[show abstract][hide abstract] ABSTRACT: Enhanced replication of hepatitis C virus (HCV) is well described in the setting of moderate to severe immunosuppression. The aims of this retrospective study were to determine the incidence of enhanced HCV replication in hepatocellular carcinoma (HCC) patients undergoing transarterial chemolipiodolization (TACL) and to identify the factors associated with enhanced replication of HCV. The clinical pattern of enhanced HCV replication was compared with hepatitis B virus (HBV) reactivation during TACL.
This study enrolled 49 anti-HCV-seropositive patients who were diagnosed with HCC between January 2005 and December 2010 and who underwent TACL using epirubicin and/or cisplatin with consecutive HCV RNA copies checked. For comparison, 46 hepatitis B surface antigen(1)-positive patients with HCC who were treated with TACL were also enrolled. The frequency, associated factors, and clinical outcomes of enhanced HCV replication were analyzed and compared with those of HBV reactivation during TACL.
Enhanced replication of HCV occurred in 13 (26.5%) of the 49 anti-HCV-seropositive patients during TACL. Of these 13 patients, 4 developed hepatitis, but none of the subjects developed decompensation due to the hepatitis. No significant clinical factors for enhanced HCV replication during TACL were found. Compared with HBV reactivation, the frequency of hepatitis attributed to enhanced HCV replication was significantly lower than that for HBV reactivation (8.2% vs. 23.9%, P=0.036).
TACL can enhance HCV replication; however, the likelihood of hepatitis and decompensation stemming from enhanced HCV replication was lower than that for HBV reactivation in patients undergoing TACL.
The Korean journal of hepatology. 12/2011; 17(4):299-306.
[show abstract][hide abstract] ABSTRACT: The virologic determinants of progressive liver disease associated with hepatitis B virus (HBV) remain unclear. Previous investigations have associated HBV disease with specific mutations but this association may be confounded by HBV genotype, HLA haplotype of the infected individual or both. The association between non-synonymous mutations located within putative cytotoxic T-lymphocyte directed epitopes (CDE) of the HBV core region and disease states was investigated. Subjects infected with HBV were enrolled from a clinical cohort in Seoul, Korea, and HBV core gene sequences were analyzed for mutational patterns inside and outside of CDE with respect to subject demographics and HBV-related disease states. No specific mutation or pattern of mutations were associated with progressive disease states; however, individuals with cirrhosis and hepatocellular carcinoma had greater numbers of non-synonymous mutations within CDE when compared to those with chronic HBV infection who were HBeAg positive (P = 0.007 and 0.026, respectively). In conclusion, this study demonstrates that HBV disease progression is associated with viral escape mutations that are a marker of CTL activity. These data suggest that the number of non-synonymous mutations in the HBV core region may predict HBV disease progression better than any single mutation or pattern of mutations.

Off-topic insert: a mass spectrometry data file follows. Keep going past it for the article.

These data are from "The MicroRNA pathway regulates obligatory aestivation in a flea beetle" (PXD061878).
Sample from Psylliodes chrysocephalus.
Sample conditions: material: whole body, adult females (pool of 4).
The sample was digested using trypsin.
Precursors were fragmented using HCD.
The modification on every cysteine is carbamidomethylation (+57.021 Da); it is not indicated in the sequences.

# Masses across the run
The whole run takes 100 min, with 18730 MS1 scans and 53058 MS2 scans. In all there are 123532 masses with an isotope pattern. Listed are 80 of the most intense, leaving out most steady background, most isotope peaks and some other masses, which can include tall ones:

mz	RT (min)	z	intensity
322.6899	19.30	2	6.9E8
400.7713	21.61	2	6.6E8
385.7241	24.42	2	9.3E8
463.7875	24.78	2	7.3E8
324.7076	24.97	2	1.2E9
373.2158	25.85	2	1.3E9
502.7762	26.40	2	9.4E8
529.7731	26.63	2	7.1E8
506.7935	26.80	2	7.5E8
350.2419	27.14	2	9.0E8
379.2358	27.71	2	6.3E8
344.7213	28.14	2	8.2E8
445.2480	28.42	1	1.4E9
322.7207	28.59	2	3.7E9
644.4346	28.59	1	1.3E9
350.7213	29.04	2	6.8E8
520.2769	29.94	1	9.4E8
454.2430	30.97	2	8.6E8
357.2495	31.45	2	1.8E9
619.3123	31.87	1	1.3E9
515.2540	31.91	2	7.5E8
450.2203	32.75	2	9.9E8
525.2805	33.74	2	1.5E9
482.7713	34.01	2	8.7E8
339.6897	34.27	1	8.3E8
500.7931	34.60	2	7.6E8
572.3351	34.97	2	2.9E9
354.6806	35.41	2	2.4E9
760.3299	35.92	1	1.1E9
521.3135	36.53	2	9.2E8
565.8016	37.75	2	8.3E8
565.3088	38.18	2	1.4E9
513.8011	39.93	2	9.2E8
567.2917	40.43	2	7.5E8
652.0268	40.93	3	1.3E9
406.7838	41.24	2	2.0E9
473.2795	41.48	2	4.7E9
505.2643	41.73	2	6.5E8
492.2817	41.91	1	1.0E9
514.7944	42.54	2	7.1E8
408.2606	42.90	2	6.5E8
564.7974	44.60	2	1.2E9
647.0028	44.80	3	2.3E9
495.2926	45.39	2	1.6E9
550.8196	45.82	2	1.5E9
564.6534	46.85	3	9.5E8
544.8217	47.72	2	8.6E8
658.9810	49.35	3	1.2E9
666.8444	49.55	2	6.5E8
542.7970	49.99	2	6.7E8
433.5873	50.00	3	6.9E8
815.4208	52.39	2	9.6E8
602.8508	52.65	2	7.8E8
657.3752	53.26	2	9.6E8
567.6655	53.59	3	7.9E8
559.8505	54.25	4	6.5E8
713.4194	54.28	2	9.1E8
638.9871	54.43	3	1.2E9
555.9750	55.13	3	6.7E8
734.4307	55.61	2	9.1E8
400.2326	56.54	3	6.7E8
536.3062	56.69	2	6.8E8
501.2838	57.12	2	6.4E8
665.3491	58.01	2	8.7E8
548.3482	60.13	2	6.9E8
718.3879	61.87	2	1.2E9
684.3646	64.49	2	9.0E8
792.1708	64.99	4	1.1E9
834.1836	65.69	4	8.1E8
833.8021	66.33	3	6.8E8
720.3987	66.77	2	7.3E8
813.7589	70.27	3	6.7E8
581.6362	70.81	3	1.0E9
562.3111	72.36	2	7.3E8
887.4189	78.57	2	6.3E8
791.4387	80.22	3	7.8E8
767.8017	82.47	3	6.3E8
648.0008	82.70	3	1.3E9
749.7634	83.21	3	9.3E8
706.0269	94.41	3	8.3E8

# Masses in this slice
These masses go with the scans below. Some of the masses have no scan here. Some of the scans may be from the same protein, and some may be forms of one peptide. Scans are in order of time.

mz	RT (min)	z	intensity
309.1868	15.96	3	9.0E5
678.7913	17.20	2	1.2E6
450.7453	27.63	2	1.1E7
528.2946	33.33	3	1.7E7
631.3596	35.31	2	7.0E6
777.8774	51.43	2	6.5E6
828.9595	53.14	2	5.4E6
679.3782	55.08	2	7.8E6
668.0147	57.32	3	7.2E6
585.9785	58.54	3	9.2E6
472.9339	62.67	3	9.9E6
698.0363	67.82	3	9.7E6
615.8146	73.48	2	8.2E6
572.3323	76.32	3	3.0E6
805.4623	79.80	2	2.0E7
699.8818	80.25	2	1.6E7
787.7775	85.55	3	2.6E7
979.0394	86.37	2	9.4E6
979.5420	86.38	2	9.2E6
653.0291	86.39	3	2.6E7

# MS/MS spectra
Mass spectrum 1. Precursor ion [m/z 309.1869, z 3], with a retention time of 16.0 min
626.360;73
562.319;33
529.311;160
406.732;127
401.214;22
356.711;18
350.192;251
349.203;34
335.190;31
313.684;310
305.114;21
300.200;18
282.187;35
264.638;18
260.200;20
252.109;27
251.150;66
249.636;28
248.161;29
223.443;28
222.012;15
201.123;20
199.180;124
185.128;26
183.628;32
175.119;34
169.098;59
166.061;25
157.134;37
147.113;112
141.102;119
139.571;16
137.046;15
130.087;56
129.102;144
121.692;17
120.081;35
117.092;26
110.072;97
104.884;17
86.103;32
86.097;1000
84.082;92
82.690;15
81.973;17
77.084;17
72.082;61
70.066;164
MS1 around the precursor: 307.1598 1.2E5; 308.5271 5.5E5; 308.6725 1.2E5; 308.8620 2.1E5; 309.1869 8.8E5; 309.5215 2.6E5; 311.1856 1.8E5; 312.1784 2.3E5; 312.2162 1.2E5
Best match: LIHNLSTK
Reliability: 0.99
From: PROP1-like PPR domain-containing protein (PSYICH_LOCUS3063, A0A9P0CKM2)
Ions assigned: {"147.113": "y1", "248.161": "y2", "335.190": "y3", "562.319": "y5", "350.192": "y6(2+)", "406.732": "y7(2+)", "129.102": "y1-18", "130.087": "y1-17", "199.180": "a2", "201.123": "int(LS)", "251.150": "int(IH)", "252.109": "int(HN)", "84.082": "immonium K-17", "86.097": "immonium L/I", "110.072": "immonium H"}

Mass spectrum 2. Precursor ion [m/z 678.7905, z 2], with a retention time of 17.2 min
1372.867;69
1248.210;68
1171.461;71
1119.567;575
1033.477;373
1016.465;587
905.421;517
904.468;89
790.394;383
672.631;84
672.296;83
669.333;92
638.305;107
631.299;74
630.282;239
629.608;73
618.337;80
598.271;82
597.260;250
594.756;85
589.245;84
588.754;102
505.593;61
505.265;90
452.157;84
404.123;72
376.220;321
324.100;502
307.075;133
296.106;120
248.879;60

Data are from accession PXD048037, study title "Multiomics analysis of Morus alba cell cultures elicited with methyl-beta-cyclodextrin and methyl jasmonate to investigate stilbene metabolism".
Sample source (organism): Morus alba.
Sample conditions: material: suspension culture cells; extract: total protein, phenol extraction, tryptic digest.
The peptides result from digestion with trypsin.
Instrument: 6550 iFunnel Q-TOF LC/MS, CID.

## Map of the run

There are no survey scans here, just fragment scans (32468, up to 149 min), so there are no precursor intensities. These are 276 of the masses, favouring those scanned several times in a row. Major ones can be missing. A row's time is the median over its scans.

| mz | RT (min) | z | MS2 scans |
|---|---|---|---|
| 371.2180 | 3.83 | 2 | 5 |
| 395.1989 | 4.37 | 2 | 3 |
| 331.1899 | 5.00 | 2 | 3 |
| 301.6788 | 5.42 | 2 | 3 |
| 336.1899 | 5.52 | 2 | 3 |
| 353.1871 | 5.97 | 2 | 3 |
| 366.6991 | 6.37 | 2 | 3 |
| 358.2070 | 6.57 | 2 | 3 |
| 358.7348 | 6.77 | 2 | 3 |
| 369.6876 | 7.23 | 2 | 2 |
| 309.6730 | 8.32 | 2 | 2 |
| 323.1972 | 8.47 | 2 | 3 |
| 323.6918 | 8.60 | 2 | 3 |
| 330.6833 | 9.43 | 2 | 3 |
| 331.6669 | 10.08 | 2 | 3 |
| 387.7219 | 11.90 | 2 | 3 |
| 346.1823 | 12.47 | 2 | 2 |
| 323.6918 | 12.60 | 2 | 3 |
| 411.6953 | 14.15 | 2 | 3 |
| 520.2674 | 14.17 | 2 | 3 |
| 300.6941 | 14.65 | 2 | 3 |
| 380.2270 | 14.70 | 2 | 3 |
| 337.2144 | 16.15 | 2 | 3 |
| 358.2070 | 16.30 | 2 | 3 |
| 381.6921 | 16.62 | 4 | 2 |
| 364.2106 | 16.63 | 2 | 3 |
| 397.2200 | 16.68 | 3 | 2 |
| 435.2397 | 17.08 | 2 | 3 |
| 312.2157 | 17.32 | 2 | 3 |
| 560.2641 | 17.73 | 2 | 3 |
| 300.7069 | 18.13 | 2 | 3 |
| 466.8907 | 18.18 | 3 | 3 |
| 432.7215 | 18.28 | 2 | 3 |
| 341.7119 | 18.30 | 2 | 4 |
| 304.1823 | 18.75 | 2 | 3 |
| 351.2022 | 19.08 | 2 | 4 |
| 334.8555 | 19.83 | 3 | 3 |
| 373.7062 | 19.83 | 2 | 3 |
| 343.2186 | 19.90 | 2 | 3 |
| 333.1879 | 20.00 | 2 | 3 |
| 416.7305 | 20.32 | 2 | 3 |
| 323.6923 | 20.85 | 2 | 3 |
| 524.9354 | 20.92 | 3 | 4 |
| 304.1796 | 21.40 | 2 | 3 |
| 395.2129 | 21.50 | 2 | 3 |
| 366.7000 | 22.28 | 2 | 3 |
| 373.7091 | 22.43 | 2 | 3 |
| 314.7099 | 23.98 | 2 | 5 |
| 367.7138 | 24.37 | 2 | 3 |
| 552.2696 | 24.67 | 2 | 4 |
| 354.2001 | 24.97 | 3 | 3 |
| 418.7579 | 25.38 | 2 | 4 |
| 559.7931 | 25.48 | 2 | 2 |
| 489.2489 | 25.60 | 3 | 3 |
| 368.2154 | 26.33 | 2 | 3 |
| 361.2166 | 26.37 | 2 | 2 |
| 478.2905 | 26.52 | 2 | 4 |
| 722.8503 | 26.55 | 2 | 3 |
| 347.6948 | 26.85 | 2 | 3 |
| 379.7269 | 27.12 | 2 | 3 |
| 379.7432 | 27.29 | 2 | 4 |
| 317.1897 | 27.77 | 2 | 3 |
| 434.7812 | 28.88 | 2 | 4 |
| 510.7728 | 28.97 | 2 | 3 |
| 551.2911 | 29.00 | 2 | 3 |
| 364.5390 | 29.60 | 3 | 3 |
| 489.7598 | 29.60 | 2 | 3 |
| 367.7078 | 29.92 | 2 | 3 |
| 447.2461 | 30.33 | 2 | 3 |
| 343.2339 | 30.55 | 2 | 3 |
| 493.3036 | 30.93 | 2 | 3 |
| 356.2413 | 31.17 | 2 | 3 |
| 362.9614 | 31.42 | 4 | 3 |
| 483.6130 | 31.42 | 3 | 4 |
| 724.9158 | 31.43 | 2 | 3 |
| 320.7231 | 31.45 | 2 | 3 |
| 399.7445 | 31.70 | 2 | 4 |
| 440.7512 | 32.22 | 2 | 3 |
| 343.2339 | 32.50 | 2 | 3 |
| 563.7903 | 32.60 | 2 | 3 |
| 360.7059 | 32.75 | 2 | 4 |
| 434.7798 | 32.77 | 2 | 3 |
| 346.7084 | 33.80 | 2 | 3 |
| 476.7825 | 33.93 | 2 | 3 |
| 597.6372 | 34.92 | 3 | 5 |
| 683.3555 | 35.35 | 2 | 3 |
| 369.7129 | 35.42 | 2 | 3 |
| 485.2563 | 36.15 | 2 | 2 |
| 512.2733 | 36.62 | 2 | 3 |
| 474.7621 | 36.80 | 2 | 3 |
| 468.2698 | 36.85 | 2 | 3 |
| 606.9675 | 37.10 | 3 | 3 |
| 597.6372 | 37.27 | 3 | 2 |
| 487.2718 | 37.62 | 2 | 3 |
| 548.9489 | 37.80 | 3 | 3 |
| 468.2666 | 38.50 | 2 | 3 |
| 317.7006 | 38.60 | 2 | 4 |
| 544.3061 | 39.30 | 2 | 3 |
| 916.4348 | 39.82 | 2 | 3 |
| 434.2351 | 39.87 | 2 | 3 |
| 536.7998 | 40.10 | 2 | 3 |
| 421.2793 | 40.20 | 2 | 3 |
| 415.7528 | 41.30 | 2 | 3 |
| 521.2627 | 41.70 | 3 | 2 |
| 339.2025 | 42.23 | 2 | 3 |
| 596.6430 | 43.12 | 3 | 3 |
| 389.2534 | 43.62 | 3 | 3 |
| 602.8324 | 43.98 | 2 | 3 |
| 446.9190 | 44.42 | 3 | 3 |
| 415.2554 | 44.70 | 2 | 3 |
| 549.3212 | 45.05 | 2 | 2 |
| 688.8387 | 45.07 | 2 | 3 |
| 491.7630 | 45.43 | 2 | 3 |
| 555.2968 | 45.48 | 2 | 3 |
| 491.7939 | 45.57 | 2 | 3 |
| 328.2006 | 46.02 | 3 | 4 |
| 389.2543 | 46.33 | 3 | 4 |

Journal of Medical Virology 12/2011; 83(12):2082-7. · 2.37 Impact Factor
[show abstract][hide abstract] ABSTRACT: Natural killer (NK) cells play an important role in innate immunity, especially in the response to viral infections, such as hepatitis C virus (HCV). Killer cell immunoglobulin-like receptors (KIRs) are the primary receptors of NK cells that mediate innate immunity. KIRs are also involved in acquired immunity, because some KIRs are expressed on the surface of certain subsets of T cells. In this study, the frequency of KIR genes, HLA-C allotypes, and combinations of KIR genes with their HLA-C ligands were evaluated in two different groups of the Korean population: controls and patients with chronic HCV infection. The study population consisted of 147 Korean patients with chronic HCV infection. The frequency of KIR2DS2 in patients with chronic HCV infection was 9.5% which was significantly lower than 19.5% of the control (P < 0.01). However, there were no significant differences in the frequency of other KIR genes, HLA-C allotypes or different combinations of KIR genes with their HLA-C ligands. This study can contribute to the further prospective study with a larger scale, suggesting the assumption that KIR2DS2 might aid in HCV clearance by enhancing both the innate and acquired immune responses of people in Korea.
Journal of Korean medical science 11/2011; 26(11):1483-8. · 0.84 Impact Factor
[show abstract][hide abstract] ABSTRACT: CD133 is a cancer stem-cell (CSC) marker associated with radioresistance and chemoresistance in various cancers. In the present study, CD133-expressing liver cancer cells following radiation exposure showed higher activation of MAPK/PI3K signaling pathway and reduction in reactive oxygen species levels compared to CD133- cells. The in vivo study with a xenograft model showed increased tumor formation in irradiated CD133+ cell-injected nude mice compared to the CD133- group, suggesting that CD133 contributes to radioresistance in HCC. Therefore, CD133-expressing liver cancer cells have anti-apoptotic and radioresistance properties that may be useful to improve anti-cancer treatments, including chemotherapy/radiotherapy of HCC.
Cancer letters 10/2011; 315(2):129-37. · 4.86 Impact Factor